In the past month and a half, the world (and organizations) has changed in ways that would have been unthinkable as recently as January 1st of this year. The proximate cause of these changes has been the COVID-19 pandemic.
If a measure of leadership effectiveness is creating meaningful change, then COVID 19 has been an effective (though obviously not a benevolent) leader. But I am troubled by a question: Why did it take a tragedy like the pandemic to drive leaders to create bold change (like working from home)? Why are we in normal times willing to accept so much air pollution when six weeks of driving less makes such a difference? An even more important question: Will leaders (and I) be willing (or able) to drive bold and necessary systemic and organizational changes once we are back to our new normal?
I have been having a radical (or maybe heretical) thought of late. What if the emphasis placed on self-awareness, self-management, employee engagement and participative leadership, combined with a misunderstanding of what humility means, has caused leaders to be afraid to lead?
To be clear, I am not saying that leaders don’t need to be humble and self-aware. But humble leaders use their skills, experience and knowledge to attract and inspire followers towards the achievement of their vision. And research has found that effective leaders are ambitious, courageous and bold, as well as humble and self-aware.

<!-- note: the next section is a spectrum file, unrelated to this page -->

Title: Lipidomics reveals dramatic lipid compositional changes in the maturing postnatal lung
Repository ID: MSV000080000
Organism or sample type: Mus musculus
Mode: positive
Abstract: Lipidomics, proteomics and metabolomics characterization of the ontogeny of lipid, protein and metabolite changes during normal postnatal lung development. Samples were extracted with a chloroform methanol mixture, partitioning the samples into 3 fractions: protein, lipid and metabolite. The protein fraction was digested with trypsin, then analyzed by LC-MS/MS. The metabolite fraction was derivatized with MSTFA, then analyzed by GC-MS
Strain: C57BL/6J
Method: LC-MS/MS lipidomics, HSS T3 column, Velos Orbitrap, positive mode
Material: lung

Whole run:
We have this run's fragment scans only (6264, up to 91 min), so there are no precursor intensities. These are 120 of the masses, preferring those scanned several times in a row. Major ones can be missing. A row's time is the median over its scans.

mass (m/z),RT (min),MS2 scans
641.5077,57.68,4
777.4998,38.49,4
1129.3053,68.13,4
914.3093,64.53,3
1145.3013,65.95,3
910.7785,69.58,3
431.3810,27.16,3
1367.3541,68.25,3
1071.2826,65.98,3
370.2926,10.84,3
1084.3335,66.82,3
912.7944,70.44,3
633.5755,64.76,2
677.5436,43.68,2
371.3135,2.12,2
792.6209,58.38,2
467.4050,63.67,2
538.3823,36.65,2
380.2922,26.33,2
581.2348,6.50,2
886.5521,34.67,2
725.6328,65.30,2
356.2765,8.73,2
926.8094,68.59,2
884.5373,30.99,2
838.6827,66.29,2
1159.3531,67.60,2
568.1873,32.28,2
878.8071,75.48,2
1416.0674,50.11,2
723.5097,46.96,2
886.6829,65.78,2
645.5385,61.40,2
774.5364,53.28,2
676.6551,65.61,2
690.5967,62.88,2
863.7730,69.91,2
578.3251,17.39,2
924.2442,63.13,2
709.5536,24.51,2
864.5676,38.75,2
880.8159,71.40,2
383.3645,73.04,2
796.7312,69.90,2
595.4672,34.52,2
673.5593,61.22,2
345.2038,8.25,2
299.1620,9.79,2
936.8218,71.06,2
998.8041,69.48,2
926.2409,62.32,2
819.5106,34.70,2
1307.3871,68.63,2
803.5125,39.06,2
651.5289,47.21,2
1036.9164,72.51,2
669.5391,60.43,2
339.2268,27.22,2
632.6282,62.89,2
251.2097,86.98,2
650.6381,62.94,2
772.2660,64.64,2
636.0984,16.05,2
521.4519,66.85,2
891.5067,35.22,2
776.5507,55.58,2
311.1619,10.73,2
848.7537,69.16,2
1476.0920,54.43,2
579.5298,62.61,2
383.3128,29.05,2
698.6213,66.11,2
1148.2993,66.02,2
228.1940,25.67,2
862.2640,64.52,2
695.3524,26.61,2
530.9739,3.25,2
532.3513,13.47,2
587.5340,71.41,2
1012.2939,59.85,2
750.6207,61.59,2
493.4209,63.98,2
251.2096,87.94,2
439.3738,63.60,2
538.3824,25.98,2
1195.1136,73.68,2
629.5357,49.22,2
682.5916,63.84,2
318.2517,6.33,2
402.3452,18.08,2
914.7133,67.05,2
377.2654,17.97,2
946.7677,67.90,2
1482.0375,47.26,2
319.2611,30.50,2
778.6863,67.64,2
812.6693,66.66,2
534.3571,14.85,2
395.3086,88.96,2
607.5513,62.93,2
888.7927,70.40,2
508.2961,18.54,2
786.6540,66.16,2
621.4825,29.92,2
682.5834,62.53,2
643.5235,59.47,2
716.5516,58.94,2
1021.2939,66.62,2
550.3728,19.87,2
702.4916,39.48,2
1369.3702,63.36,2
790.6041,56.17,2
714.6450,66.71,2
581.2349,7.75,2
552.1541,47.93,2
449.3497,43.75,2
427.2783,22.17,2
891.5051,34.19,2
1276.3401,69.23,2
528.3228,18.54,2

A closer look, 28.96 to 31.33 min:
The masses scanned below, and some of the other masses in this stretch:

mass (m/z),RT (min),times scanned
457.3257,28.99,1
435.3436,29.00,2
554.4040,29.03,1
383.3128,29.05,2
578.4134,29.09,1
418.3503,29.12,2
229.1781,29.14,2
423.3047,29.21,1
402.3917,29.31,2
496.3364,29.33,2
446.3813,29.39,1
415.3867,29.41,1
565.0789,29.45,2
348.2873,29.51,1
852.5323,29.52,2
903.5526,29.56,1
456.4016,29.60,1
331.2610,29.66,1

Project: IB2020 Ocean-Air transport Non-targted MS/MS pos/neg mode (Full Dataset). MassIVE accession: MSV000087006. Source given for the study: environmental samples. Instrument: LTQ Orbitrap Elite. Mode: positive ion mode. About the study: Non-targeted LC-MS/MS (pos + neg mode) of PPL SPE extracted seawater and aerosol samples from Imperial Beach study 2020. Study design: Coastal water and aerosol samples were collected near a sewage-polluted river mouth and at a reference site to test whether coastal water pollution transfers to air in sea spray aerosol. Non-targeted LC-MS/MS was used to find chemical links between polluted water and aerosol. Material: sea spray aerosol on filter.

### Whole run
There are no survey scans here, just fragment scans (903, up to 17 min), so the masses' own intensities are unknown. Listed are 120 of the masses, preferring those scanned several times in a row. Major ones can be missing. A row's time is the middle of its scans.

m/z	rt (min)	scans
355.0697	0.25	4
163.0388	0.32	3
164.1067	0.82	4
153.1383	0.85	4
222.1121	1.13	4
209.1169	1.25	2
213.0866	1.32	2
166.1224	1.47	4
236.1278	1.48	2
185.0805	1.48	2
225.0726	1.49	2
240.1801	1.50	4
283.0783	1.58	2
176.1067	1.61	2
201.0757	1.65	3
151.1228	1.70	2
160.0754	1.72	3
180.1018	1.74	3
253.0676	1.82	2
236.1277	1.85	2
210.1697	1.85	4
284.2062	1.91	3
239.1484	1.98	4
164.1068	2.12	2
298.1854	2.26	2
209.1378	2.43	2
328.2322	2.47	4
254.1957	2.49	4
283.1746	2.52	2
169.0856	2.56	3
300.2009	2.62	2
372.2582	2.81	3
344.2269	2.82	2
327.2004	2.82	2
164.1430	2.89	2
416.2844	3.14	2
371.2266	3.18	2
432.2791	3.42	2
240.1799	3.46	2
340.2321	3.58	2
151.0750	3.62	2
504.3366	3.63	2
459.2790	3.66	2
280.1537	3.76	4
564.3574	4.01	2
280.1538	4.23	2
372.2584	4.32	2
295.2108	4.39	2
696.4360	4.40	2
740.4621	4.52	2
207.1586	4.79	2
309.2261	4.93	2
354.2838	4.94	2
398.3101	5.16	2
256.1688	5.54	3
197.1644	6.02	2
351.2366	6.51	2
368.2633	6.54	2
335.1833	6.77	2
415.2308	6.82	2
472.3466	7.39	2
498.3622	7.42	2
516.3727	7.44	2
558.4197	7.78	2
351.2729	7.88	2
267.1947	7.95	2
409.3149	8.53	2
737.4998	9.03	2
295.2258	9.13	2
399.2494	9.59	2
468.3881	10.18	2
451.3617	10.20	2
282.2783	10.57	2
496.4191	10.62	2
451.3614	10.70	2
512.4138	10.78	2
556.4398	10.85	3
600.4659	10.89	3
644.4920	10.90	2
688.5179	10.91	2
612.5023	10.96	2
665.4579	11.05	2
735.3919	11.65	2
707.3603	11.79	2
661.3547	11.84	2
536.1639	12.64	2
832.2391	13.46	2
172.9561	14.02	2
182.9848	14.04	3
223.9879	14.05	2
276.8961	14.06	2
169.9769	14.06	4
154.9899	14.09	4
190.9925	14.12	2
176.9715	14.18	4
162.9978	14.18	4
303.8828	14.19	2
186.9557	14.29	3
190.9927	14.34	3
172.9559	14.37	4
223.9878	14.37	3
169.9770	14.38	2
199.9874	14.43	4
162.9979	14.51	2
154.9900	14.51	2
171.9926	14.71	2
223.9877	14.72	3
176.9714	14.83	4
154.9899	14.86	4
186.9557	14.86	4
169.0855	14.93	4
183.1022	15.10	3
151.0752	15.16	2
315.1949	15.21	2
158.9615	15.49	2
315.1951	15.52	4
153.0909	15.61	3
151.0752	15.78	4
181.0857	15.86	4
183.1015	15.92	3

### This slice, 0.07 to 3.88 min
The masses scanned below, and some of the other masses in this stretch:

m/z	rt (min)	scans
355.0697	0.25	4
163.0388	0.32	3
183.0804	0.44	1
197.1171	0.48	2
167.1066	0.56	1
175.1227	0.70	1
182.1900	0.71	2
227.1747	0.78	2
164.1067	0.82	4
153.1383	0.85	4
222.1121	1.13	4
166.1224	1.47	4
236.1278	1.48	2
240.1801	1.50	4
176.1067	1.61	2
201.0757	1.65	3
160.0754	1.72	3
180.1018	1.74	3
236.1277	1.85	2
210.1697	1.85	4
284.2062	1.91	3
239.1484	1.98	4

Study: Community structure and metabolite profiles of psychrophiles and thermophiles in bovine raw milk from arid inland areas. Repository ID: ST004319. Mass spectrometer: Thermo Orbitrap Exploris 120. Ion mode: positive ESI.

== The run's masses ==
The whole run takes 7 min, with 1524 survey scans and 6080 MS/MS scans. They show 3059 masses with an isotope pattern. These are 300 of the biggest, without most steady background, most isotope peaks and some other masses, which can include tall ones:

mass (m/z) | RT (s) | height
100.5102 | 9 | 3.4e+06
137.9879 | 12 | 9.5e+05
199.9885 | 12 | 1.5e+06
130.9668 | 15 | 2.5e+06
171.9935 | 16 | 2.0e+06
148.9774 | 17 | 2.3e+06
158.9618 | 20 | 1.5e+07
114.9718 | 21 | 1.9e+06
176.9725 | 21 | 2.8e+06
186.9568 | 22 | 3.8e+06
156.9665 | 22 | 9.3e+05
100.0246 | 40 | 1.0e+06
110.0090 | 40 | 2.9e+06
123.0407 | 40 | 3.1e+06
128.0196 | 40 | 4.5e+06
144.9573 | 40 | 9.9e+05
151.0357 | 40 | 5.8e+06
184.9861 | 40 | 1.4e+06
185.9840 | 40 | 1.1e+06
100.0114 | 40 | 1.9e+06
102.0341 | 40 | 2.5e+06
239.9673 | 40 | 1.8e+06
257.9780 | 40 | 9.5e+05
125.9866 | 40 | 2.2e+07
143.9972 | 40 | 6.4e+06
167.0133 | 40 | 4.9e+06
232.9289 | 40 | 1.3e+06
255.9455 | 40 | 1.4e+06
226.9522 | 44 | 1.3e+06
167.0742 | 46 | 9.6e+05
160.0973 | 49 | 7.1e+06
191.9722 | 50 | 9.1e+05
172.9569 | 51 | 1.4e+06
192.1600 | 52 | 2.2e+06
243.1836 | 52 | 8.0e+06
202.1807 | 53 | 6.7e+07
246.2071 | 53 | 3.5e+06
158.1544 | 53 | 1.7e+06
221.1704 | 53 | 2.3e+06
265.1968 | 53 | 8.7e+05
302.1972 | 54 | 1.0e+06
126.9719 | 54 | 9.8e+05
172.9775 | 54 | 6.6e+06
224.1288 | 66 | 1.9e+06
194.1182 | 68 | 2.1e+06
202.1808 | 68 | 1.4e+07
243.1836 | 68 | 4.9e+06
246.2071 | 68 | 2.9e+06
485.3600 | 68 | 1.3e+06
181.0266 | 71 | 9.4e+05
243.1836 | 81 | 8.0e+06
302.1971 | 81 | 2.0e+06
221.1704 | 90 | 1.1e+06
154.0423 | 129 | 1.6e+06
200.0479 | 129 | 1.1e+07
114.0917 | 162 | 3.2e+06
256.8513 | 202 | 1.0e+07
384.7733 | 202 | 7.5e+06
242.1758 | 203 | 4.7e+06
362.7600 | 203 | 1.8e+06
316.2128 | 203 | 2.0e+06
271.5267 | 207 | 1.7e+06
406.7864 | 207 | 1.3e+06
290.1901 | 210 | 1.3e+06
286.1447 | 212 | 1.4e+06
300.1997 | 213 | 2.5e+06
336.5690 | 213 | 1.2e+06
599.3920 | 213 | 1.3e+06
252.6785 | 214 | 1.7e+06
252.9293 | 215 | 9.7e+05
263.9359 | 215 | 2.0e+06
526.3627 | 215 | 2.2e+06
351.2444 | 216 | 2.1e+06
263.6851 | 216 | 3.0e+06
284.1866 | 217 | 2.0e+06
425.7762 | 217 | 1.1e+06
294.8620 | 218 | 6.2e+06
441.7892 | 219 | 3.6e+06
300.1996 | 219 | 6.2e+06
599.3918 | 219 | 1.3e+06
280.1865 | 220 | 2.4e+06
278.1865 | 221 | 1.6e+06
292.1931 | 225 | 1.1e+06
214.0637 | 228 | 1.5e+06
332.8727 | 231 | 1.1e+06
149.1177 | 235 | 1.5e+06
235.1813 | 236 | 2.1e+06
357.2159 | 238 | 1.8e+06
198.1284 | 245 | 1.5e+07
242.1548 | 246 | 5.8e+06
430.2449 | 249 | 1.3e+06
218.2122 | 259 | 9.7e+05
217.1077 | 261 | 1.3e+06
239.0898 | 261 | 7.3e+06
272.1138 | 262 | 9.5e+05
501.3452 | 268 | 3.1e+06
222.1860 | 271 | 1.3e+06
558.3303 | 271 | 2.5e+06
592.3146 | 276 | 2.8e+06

Winston Churchill said, “You have enemies? Good. It means you’ve stood up for something, sometime in your life.” Too often, I fear, our desire to maintain harmony, gain consensus and not make others (or ourselves) uncomfortable prevents us from taking the bold action that is necessary for change to occur.
A quote from Warren Buffet that I learned during the Great Recession is appropriate to this new time: “Only when the tide goes out do you discover who’s been swimming naked.” The current crisis is showing us where our organizations (and our country) are failing. If we are not going to go back to the way things were once the pandemic is behind us, we need to ask ourselves some challenging questions: Am I willing to risk initiating a difficult conversation the outcome of which I cannot control? Am I willing to state my opinion clearly and respectfully? Am I willing to be a directive leader when necessary, even if my decision will be unpopular? Am I willing to act on my convictions, not just talk about them? In other words, will I make my leadership matter?
I am challenging myself to think, speak and act more boldly. And I am challenging clients to do the same. If you aspire to cultivate your ambition, courage (and healthy humility), give me a call. I’d love to be your partner in this worthy effort!